The necessity of increasing the methane productivity of manure based biogas plants has triggered the application of anaerobic digestion to the separated solid fraction of manure, with the challenge that its high lignocellulosic fibers content is difficult to digest and thus makes anaerobic digestion process slow and economically unfavourable. In the present study, aqueous ammonia soaking (AAS) was investigated as a pretreatment method to increase methane potential of swine manure fibers. 3 days at 22 C were the optimal conditions among the ones tested (1, 3, and 5 days at 22 and 55 C) for increasing the methane potential of manure fibers. AAS pretreatment exhibited a significant effect on methane production rate and potential. It was found that AAS for 3 days at 22 C resulted at a 30–80% and 178% increase in methane yield from digested and raw manure fibers, respectively. Batch anaerobic digestion of AAS-treated digested manure fibers could stand loadings as high as 100 g TS/l inoculum with no inhibition problems. Enzymatic hydrolysis tests applied to AAS-pretreated fibers resulted to 80% and 65% hydrolysis efficiency of glucan and xylan compared to insignificant numbers for non-pretreated fibers confirming thus that AAS effect on methane yield and production rate is due to the facilitation of hydrolysis step of anaerobic digestion process. This is attributed to AAS directly affecting the disintegration step and thus releasing carbohydrates, which can be further hydrolyzed, from the lignocellulosic matrix.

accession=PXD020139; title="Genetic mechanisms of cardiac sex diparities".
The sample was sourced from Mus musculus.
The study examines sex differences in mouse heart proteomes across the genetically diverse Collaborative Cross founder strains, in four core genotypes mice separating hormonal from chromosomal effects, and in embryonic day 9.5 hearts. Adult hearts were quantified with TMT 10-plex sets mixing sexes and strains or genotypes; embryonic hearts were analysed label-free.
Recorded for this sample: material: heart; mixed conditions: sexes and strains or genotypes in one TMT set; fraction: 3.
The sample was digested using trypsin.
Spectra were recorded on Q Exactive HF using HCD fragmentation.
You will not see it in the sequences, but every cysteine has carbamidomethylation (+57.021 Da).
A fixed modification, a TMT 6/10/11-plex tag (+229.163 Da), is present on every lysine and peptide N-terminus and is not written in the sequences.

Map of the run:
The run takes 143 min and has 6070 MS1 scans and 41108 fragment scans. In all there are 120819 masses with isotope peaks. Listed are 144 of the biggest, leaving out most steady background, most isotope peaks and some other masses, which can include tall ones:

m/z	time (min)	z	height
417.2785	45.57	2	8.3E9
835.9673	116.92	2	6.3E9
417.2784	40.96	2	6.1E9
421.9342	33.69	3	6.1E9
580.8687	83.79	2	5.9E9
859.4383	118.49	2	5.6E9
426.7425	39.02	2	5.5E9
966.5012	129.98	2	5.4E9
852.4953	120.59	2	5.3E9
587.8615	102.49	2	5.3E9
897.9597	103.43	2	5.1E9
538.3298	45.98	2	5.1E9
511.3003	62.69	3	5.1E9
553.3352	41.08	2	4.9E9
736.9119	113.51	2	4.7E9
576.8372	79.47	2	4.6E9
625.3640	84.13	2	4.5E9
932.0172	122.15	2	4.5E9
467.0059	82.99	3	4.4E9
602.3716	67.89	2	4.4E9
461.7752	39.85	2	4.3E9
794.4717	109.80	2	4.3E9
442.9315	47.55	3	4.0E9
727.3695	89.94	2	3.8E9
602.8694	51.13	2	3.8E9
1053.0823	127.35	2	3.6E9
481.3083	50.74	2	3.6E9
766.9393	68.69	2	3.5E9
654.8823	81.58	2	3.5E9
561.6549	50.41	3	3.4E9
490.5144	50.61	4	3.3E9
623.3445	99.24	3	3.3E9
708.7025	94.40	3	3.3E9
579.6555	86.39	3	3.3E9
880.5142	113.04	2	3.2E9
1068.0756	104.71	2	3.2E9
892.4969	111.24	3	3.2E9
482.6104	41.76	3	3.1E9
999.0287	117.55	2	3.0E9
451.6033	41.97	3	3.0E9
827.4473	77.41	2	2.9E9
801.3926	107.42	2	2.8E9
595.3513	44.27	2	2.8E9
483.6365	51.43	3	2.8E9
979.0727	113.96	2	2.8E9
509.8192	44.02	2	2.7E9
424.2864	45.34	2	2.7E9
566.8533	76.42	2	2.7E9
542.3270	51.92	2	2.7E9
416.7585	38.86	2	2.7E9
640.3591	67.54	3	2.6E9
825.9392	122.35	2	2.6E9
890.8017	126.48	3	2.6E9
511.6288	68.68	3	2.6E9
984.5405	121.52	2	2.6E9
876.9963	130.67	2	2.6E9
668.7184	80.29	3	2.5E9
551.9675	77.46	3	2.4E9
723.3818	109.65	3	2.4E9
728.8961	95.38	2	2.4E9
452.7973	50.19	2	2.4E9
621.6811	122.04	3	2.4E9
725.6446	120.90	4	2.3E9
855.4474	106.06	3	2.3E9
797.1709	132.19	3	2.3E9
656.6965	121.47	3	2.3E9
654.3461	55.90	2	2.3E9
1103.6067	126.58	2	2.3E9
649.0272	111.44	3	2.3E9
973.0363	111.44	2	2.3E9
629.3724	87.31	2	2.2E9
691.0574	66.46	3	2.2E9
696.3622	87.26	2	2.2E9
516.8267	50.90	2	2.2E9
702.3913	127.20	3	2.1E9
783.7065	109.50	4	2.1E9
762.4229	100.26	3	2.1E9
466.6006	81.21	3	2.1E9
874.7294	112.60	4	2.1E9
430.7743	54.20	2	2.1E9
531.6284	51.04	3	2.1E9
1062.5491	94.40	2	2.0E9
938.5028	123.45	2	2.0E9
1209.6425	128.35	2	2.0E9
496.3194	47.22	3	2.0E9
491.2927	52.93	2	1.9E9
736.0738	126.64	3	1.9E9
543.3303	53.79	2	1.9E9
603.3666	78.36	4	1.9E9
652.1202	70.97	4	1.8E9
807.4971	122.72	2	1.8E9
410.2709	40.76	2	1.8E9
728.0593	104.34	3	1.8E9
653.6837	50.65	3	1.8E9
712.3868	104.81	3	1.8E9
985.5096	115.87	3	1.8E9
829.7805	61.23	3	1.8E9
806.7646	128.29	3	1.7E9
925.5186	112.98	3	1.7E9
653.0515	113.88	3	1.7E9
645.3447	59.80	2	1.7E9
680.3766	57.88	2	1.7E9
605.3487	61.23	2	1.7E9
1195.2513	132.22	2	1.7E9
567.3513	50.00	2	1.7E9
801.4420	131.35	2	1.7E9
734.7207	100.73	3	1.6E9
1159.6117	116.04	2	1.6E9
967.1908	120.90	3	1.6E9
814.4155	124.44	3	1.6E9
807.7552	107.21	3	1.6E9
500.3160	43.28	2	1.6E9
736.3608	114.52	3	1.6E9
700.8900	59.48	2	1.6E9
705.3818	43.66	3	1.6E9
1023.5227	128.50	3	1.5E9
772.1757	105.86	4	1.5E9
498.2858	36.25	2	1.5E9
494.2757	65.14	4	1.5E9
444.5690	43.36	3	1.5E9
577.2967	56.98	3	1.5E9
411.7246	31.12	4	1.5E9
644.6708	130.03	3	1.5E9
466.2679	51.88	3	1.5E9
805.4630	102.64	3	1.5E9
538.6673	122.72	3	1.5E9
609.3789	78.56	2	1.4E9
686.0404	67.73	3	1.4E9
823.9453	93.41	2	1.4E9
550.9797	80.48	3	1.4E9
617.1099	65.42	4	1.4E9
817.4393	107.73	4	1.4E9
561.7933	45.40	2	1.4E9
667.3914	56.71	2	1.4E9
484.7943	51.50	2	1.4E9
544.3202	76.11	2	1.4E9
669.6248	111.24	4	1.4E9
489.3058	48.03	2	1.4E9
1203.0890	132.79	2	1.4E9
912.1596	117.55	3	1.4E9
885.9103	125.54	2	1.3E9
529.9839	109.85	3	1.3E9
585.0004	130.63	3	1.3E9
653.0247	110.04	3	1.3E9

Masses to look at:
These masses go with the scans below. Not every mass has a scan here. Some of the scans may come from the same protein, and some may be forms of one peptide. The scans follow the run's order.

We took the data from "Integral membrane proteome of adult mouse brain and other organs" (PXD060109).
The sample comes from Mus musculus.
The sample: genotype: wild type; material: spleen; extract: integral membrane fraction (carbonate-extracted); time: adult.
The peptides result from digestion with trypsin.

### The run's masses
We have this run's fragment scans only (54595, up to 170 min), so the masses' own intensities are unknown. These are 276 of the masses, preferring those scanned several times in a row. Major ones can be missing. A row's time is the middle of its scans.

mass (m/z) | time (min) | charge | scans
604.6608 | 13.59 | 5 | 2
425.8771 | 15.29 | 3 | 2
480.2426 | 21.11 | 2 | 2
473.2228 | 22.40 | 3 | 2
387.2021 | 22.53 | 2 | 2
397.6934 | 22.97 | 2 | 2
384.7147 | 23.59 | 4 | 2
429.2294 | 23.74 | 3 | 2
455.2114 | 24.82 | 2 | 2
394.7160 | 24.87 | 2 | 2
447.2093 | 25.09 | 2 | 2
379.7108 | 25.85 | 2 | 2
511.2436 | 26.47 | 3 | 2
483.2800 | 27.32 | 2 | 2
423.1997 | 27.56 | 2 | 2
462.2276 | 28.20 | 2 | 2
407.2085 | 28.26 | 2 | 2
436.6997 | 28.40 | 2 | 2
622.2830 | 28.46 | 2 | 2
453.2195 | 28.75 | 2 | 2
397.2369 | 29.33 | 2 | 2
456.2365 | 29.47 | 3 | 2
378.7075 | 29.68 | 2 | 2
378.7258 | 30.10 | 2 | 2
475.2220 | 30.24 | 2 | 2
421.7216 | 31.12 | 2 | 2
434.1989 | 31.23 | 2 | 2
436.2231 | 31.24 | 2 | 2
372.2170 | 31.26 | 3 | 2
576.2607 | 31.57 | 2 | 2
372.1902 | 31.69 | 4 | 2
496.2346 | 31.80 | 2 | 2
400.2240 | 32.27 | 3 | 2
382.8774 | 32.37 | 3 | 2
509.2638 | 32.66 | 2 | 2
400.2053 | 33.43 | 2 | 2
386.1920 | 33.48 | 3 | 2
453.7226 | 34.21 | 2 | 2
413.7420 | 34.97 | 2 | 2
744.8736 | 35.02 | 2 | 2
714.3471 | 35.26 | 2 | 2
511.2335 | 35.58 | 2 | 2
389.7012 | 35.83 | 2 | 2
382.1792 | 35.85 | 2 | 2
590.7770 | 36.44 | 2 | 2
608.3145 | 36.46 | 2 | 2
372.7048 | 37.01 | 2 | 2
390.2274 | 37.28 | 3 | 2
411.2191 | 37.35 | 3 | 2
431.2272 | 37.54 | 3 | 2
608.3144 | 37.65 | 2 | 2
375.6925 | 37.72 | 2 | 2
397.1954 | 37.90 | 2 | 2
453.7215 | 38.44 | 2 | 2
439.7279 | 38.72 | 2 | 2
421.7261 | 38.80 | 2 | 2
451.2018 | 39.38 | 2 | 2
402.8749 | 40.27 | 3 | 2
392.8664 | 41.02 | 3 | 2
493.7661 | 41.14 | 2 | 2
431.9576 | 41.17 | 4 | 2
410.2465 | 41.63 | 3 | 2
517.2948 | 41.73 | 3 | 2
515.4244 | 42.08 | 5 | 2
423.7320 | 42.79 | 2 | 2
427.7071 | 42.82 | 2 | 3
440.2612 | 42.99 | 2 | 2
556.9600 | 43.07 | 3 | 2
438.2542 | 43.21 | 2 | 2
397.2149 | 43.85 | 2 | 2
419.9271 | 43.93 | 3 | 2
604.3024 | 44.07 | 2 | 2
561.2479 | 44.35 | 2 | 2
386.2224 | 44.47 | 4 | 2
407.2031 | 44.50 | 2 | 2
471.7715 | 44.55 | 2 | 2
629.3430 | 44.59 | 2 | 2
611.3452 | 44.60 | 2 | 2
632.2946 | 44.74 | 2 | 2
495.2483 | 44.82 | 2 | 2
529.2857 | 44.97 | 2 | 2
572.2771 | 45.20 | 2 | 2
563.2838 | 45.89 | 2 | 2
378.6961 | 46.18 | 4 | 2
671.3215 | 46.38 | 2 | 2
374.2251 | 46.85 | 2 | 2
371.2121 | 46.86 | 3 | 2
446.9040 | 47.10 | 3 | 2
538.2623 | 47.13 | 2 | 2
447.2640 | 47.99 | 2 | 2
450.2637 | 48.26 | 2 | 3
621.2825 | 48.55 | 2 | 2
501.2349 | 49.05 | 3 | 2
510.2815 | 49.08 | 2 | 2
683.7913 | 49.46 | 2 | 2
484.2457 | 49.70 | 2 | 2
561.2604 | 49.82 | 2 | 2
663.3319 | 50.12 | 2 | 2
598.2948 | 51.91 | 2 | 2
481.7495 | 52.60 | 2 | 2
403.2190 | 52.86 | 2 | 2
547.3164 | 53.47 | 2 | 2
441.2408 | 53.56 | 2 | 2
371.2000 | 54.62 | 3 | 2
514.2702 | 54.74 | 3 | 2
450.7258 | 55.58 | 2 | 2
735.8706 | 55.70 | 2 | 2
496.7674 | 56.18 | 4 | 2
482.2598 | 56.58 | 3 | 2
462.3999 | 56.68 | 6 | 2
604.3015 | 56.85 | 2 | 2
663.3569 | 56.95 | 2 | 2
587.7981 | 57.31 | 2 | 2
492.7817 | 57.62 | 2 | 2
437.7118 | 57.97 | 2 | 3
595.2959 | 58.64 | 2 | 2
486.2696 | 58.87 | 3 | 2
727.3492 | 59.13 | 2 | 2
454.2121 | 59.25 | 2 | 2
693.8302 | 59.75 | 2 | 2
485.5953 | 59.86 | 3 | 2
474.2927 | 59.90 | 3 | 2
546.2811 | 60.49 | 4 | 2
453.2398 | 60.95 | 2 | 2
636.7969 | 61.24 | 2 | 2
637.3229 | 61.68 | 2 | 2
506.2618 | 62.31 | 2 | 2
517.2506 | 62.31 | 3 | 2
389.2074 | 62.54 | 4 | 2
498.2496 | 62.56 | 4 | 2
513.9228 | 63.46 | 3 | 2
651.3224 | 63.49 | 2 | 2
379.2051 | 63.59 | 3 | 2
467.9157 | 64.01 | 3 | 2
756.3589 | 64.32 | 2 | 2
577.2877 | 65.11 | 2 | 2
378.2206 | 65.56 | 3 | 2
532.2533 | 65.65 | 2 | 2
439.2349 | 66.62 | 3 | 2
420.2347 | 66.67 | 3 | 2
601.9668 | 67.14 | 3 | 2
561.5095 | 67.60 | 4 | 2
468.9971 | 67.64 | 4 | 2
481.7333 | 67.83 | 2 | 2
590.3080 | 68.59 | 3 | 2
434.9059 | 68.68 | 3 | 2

|Publication status||Published - 2013|
- Anaerobic digestion
- Aqueous ammonia soaking
- Manure fibers
- Methane potential